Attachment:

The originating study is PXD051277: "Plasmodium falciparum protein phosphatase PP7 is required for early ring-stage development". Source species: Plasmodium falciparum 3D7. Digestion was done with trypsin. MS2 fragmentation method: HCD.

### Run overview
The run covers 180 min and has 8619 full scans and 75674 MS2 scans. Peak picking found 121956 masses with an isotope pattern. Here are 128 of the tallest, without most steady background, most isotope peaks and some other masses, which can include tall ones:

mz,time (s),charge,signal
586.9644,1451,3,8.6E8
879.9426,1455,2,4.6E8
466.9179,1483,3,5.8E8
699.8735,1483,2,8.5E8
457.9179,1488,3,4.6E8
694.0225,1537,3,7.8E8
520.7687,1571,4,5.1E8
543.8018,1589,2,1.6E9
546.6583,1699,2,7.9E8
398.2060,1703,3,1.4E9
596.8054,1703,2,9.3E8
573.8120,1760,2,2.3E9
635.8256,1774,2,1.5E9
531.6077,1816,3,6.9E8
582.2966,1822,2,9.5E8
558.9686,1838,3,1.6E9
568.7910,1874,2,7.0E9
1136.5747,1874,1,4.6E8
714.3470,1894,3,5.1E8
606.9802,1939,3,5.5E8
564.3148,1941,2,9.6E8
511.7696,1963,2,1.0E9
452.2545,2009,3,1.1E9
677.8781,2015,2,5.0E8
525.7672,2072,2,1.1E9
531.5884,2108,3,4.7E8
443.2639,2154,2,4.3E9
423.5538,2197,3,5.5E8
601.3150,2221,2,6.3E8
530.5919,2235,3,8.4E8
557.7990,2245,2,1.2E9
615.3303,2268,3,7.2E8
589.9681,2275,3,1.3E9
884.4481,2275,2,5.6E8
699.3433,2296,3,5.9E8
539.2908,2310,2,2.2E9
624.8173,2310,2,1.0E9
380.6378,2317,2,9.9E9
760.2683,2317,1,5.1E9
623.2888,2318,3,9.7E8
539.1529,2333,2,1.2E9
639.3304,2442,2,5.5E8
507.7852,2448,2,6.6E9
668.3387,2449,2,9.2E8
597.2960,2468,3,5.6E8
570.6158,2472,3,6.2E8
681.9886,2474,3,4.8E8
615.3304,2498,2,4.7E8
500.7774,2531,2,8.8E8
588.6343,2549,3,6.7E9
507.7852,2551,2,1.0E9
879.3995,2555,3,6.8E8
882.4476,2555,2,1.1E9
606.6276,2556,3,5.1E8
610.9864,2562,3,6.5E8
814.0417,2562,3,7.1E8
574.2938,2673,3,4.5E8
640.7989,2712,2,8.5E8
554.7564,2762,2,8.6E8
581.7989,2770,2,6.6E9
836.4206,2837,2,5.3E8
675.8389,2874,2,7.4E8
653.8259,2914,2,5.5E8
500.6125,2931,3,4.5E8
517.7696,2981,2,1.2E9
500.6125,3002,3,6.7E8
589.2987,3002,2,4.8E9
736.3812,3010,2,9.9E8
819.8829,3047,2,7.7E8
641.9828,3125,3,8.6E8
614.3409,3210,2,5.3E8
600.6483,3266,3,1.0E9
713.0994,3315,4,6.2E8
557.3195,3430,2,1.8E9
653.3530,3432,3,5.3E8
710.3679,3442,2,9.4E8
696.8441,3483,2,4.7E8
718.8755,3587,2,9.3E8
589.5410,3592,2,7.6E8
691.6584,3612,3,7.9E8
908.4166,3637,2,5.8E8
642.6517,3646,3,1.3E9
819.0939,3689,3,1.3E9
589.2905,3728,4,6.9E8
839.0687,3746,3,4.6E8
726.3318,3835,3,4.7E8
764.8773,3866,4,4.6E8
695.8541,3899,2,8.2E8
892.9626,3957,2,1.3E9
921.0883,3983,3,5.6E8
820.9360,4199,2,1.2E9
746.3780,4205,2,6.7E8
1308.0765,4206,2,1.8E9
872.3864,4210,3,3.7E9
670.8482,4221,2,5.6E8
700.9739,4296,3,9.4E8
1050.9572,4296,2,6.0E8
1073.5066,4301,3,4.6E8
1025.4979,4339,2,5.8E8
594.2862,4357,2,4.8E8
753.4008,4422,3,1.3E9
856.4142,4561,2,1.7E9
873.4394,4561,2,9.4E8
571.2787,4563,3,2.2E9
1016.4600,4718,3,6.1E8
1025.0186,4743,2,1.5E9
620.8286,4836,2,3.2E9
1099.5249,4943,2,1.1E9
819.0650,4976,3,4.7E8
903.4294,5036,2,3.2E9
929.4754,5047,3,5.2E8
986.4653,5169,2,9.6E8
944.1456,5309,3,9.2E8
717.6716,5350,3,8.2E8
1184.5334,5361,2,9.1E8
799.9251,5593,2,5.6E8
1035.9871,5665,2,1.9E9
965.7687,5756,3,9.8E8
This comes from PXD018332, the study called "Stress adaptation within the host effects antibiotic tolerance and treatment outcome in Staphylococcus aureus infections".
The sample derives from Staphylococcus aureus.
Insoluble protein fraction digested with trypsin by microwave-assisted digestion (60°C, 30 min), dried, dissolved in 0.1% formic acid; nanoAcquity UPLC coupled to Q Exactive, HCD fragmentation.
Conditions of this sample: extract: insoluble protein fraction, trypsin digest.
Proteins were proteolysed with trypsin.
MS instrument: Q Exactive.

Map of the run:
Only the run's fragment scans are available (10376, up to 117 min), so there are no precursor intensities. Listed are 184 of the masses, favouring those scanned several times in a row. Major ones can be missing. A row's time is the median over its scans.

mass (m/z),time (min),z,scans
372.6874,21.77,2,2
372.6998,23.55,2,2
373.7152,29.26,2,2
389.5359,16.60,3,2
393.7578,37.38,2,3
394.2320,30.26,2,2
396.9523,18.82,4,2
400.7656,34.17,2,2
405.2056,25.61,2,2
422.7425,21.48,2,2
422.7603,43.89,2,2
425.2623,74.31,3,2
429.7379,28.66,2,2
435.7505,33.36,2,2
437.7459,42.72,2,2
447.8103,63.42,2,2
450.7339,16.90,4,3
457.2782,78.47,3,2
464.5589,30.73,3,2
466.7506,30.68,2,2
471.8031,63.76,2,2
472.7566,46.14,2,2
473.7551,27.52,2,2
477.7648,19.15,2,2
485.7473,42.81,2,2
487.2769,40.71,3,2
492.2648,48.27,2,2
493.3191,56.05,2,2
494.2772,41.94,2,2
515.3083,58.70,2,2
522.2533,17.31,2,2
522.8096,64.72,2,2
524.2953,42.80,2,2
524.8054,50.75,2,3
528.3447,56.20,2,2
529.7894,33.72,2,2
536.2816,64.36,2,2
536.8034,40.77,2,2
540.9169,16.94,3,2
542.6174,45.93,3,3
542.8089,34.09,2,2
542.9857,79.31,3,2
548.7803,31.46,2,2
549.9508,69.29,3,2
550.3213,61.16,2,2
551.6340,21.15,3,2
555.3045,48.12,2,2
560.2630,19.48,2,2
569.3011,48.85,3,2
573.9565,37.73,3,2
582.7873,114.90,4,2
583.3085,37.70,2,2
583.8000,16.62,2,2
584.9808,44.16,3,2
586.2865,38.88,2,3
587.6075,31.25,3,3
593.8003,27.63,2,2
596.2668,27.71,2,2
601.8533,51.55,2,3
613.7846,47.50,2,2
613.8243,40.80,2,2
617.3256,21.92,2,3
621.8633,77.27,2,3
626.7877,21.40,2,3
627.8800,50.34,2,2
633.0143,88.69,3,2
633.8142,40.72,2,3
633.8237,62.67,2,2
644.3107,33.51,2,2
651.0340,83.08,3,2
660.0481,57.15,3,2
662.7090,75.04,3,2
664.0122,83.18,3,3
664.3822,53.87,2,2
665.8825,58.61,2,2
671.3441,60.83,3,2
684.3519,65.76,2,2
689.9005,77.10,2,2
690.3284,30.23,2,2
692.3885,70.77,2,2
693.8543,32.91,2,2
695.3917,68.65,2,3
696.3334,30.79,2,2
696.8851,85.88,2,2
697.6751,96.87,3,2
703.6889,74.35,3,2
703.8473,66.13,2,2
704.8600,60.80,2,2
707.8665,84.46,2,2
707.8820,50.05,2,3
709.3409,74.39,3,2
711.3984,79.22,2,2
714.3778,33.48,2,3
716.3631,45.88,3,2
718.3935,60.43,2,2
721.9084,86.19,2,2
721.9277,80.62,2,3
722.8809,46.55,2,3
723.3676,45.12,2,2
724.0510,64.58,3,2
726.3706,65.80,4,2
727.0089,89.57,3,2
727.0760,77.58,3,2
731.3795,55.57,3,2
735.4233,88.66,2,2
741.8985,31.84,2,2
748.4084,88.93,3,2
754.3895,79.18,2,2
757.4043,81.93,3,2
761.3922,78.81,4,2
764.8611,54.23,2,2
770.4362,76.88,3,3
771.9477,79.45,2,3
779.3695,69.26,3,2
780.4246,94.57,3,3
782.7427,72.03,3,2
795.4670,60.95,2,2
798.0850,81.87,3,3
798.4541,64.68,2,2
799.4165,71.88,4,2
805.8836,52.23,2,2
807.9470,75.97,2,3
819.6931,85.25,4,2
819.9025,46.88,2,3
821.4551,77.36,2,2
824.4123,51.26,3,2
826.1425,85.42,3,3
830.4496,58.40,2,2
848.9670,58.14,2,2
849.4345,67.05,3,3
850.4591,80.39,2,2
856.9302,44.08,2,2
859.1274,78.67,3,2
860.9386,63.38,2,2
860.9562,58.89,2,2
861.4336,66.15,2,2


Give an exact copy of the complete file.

The originating study is PXD051277: "Plasmodium falciparum protein phosphatase PP7 is required for early ring-stage development". Source species: Plasmodium falciparum 3D7. Digestion was done with trypsin. MS2 fragmentation method: HCD.

### Run overview
The run covers 180 min and has 8619 full scans and 75674 MS2 scans. Peak picking found 121956 masses with an isotope pattern. Here are 128 of the tallest, without most steady background, most isotope peaks and some other masses, which can include tall ones:

mz,time (s),charge,signal
586.9644,1451,3,8.6E8
879.9426,1455,2,4.6E8
466.9179,1483,3,5.8E8
699.8735,1483,2,8.5E8
457.9179,1488,3,4.6E8
694.0225,1537,3,7.8E8
520.7687,1571,4,5.1E8
543.8018,1589,2,1.6E9
546.6583,1699,2,7.9E8
398.2060,1703,3,1.4E9
596.8054,1703,2,9.3E8
573.8120,1760,2,2.3E9
635.8256,1774,2,1.5E9
531.6077,1816,3,6.9E8
582.2966,1822,2,9.5E8
558.9686,1838,3,1.6E9
568.7910,1874,2,7.0E9
1136.5747,1874,1,4.6E8
714.3470,1894,3,5.1E8
606.9802,1939,3,5.5E8
564.3148,1941,2,9.6E8
511.7696,1963,2,1.0E9
452.2545,2009,3,1.1E9
677.8781,2015,2,5.0E8
525.7672,2072,2,1.1E9
531.5884,2108,3,4.7E8
443.2639,2154,2,4.3E9
423.5538,2197,3,5.5E8
601.3150,2221,2,6.3E8
530.5919,2235,3,8.4E8
557.7990,2245,2,1.2E9
615.3303,2268,3,7.2E8
589.9681,2275,3,1.3E9
884.4481,2275,2,5.6E8
699.3433,2296,3,5.9E8
539.2908,2310,2,2.2E9
624.8173,2310,2,1.0E9
380.6378,2317,2,9.9E9
760.2683,2317,1,5.1E9
623.2888,2318,3,9.7E8
539.1529,2333,2,1.2E9
639.3304,2442,2,5.5E8
507.7852,2448,2,6.6E9
668.3387,2449,2,9.2E8
597.2960,2468,3,5.6E8
570.6158,2472,3,6.2E8
681.9886,2474,3,4.8E8
615.3304,2498,2,4.7E8
500.7774,2531,2,8.8E8
588.6343,2549,3,6.7E9
507.7852,2551,2,1.0E9
879.3995,2555,3,6.8E8
882.4476,2555,2,1.1E9
606.6276,2556,3,5.1E8
610.9864,2562,3,6.5E8
814.0417,2562,3,7.1E8
574.2938,2673,3,4.5E8
640.7989,2712,2,8.5E8
554.7564,2762,2,8.6E8
581.7989,2770,2,6.6E9
836.4206,2837,2,5.3E8
675.8389,2874,2,7.4E8
653.8259,2914,2,5.5E8
500.6125,2931,3,4.5E8
517.7696,2981,2,1.2E9
500.6125,3002,3,6.7E8
589.2987,3002,2,4.8E9
736.3812,3010,2,9.9E8
819.8829,3047,2,7.7E8
641.9828,3125,3,8.6E8
614.3409,3210,2,5.3E8
600.6483,3266,3,1.0E9
713.0994,3315,4,6.2E8
557.3195,3430,2,1.8E9
653.3530,3432,3,5.3E8
710.3679,3442,2,9.4E8
696.8441,3483,2,4.7E8
718.8755,3587,2,9.3E8
589.5410,3592,2,7.6E8
691.6584,3612,3,7.9E8
908.4166,3637,2,5.8E8
642.6517,3646,3,1.3E9
819.0939,3689,3,1.3E9
589.2905,3728,4,6.9E8
839.0687,3746,3,4.6E8
726.3318,3835,3,4.7E8
764.8773,3866,4,4.6E8
695.8541,3899,2,8.2E8
892.9626,3957,2,1.3E9
921.0883,3983,3,5.6E8
820.9360,4199,2,1.2E9
746.3780,4205,2,6.7E8
1308.0765,4206,2,1.8E9
872.3864,4210,3,3.7E9
670.8482,4221,2,5.6E8
700.9739,4296,3,9.4E8
1050.9572,4296,2,6.0E8
1073.5066,4301,3,4.6E8
1025.4979,4339,2,5.8E8
594.2862,4357,2,4.8E8
753.4008,4422,3,1.3E9
856.4142,4561,2,1.7E9
873.4394,4561,2,9.4E8
571.2787,4563,3,2.2E9
1016.4600,4718,3,6.1E8
1025.0186,4743,2,1.5E9
620.8286,4836,2,3.2E9
1099.5249,4943,2,1.1E9
819.0650,4976,3,4.7E8
903.4294,5036,2,3.2E9
929.4754,5047,3,5.2E8
986.4653,5169,2,9.6E8
944.1456,5309,3,9.2E8
717.6716,5350,3,8.2E8
1184.5334,5361,2,9.1E8
799.9251,5593,2,5.6E8
1035.9871,5665,2,1.9E9
965.7687,5756,3,9.8E8
This comes from PXD018332, the study called "Stress adaptation within the host effects antibiotic tolerance and treatment outcome in Staphylococcus aureus infections".
The sample derives from Staphylococcus aureus.
Insoluble protein fraction digested with trypsin by microwave-assisted digestion (60°C, 30 min), dried, dissolved in 0.1% formic acid; nanoAcquity UPLC coupled to Q Exactive, HCD fragmentation.
Conditions of this sample: extract: insoluble protein fraction, trypsin digest.
Proteins were proteolysed with trypsin.
MS instrument: Q Exactive.

Map of the run:
Only the run's fragment scans are available (10376, up to 117 min), so there are no precursor intensities. Listed are 184 of the masses, favouring those scanned several times in a row. Major ones can be missing. A row's time is the median over its scans.

mass (m/z),time (min),z,scans
372.6874,21.77,2,2
372.6998,23.55,2,2
373.7152,29.26,2,2
389.5359,16.60,3,2
393.7578,37.38,2,3
394.2320,30.26,2,2
396.9523,18.82,4,2
400.7656,34.17,2,2
405.2056,25.61,2,2
422.7425,21.48,2,2
422.7603,43.89,2,2
425.2623,74.31,3,2
429.7379,28.66,2,2
435.7505,33.36,2,2
437.7459,42.72,2,2
447.8103,63.42,2,2
450.7339,16.90,4,3
457.2782,78.47,3,2
464.5589,30.73,3,2
466.7506,30.68,2,2
471.8031,63.76,2,2
472.7566,46.14,2,2
473.7551,27.52,2,2
477.7648,19.15,2,2
485.7473,42.81,2,2
487.2769,40.71,3,2
492.2648,48.27,2,2
493.3191,56.05,2,2
494.2772,41.94,2,2
515.3083,58.70,2,2
522.2533,17.31,2,2
522.8096,64.72,2,2
524.2953,42.80,2,2
524.8054,50.75,2,3
528.3447,56.20,2,2
529.7894,33.72,2,2
536.2816,64.36,2,2
536.8034,40.77,2,2
540.9169,16.94,3,2
542.6174,45.93,3,3
542.8089,34.09,2,2
542.9857,79.31,3,2
548.7803,31.46,2,2
549.9508,69.29,3,2
550.3213,61.16,2,2
551.6340,21.15,3,2
555.3045,48.12,2,2
560.2630,19.48,2,2
569.3011,48.85,3,2
573.9565,37.73,3,2
582.7873,114.90,4,2
583.3085,37.70,2,2
583.8000,16.62,2,2
584.9808,44.16,3,2
586.2865,38.88,2,3
587.6075,31.25,3,3
593.8003,27.63,2,2
596.2668,27.71,2,2
601.8533,51.55,2,3
613.7846,47.50,2,2
613.8243,40.80,2,2
617.3256,21.92,2,3
621.8633,77.27,2,3
626.7877,21.40,2,3
627.8800,50.34,2,2
633.0143,88.69,3,2
633.8142,40.72,2,3
633.8237,62.67,2,2
644.3107,33.51,2,2
651.0340,83.08,3,2
660.0481,57.15,3,2
662.7090,75.04,3,2
664.0122,83.18,3,3
664.3822,53.87,2,2
665.8825,58.61,2,2
671.3441,60.83,3,2
684.3519,65.76,2,2
689.9005,77.10,2,2
690.3284,30.23,2,2
692.3885,70.77,2,2
693.8543,32.91,2,2
695.3917,68.65,2,3
696.3334,30.79,2,2
696.8851,85.88,2,2
697.6751,96.87,3,2
703.6889,74.35,3,2
703.8473,66.13,2,2
704.8600,60.80,2,2
707.8665,84.46,2,2
707.8820,50.05,2,3
709.3409,74.39,3,2
711.3984,79.22,2,2
714.3778,33.48,2,3
716.3631,45.88,3,2
718.3935,60.43,2,2
721.9084,86.19,2,2
721.9277,80.62,2,3
722.8809,46.55,2,3
723.3676,45.12,2,2
724.0510,64.58,3,2
726.3706,65.80,4,2
727.0089,89.57,3,2
727.0760,77.58,3,2
731.3795,55.57,3,2
735.4233,88.66,2,2
741.8985,31.84,2,2
748.4084,88.93,3,2
754.3895,79.18,2,2
757.4043,81.93,3,2
761.3922,78.81,4,2
764.8611,54.23,2,2
770.4362,76.88,3,3
771.9477,79.45,2,3
779.3695,69.26,3,2
780.4246,94.57,3,3
782.7427,72.03,3,2
795.4670,60.95,2,2
798.0850,81.87,3,3
798.4541,64.68,2,2
799.4165,71.88,4,2
805.8836,52.23,2,2
807.9470,75.97,2,3
819.6931,85.25,4,2
819.9025,46.88,2,3
821.4551,77.36,2,2
824.4123,51.26,3,2
826.1425,85.42,3,3
830.4496,58.40,2,2
848.9670,58.14,2,2
849.4345,67.05,3,3
850.4591,80.39,2,2
856.9302,44.08,2,2
859.1274,78.67,3,2
860.9386,63.38,2,2
860.9562,58.89,2,2
861.4336,66.15,2,2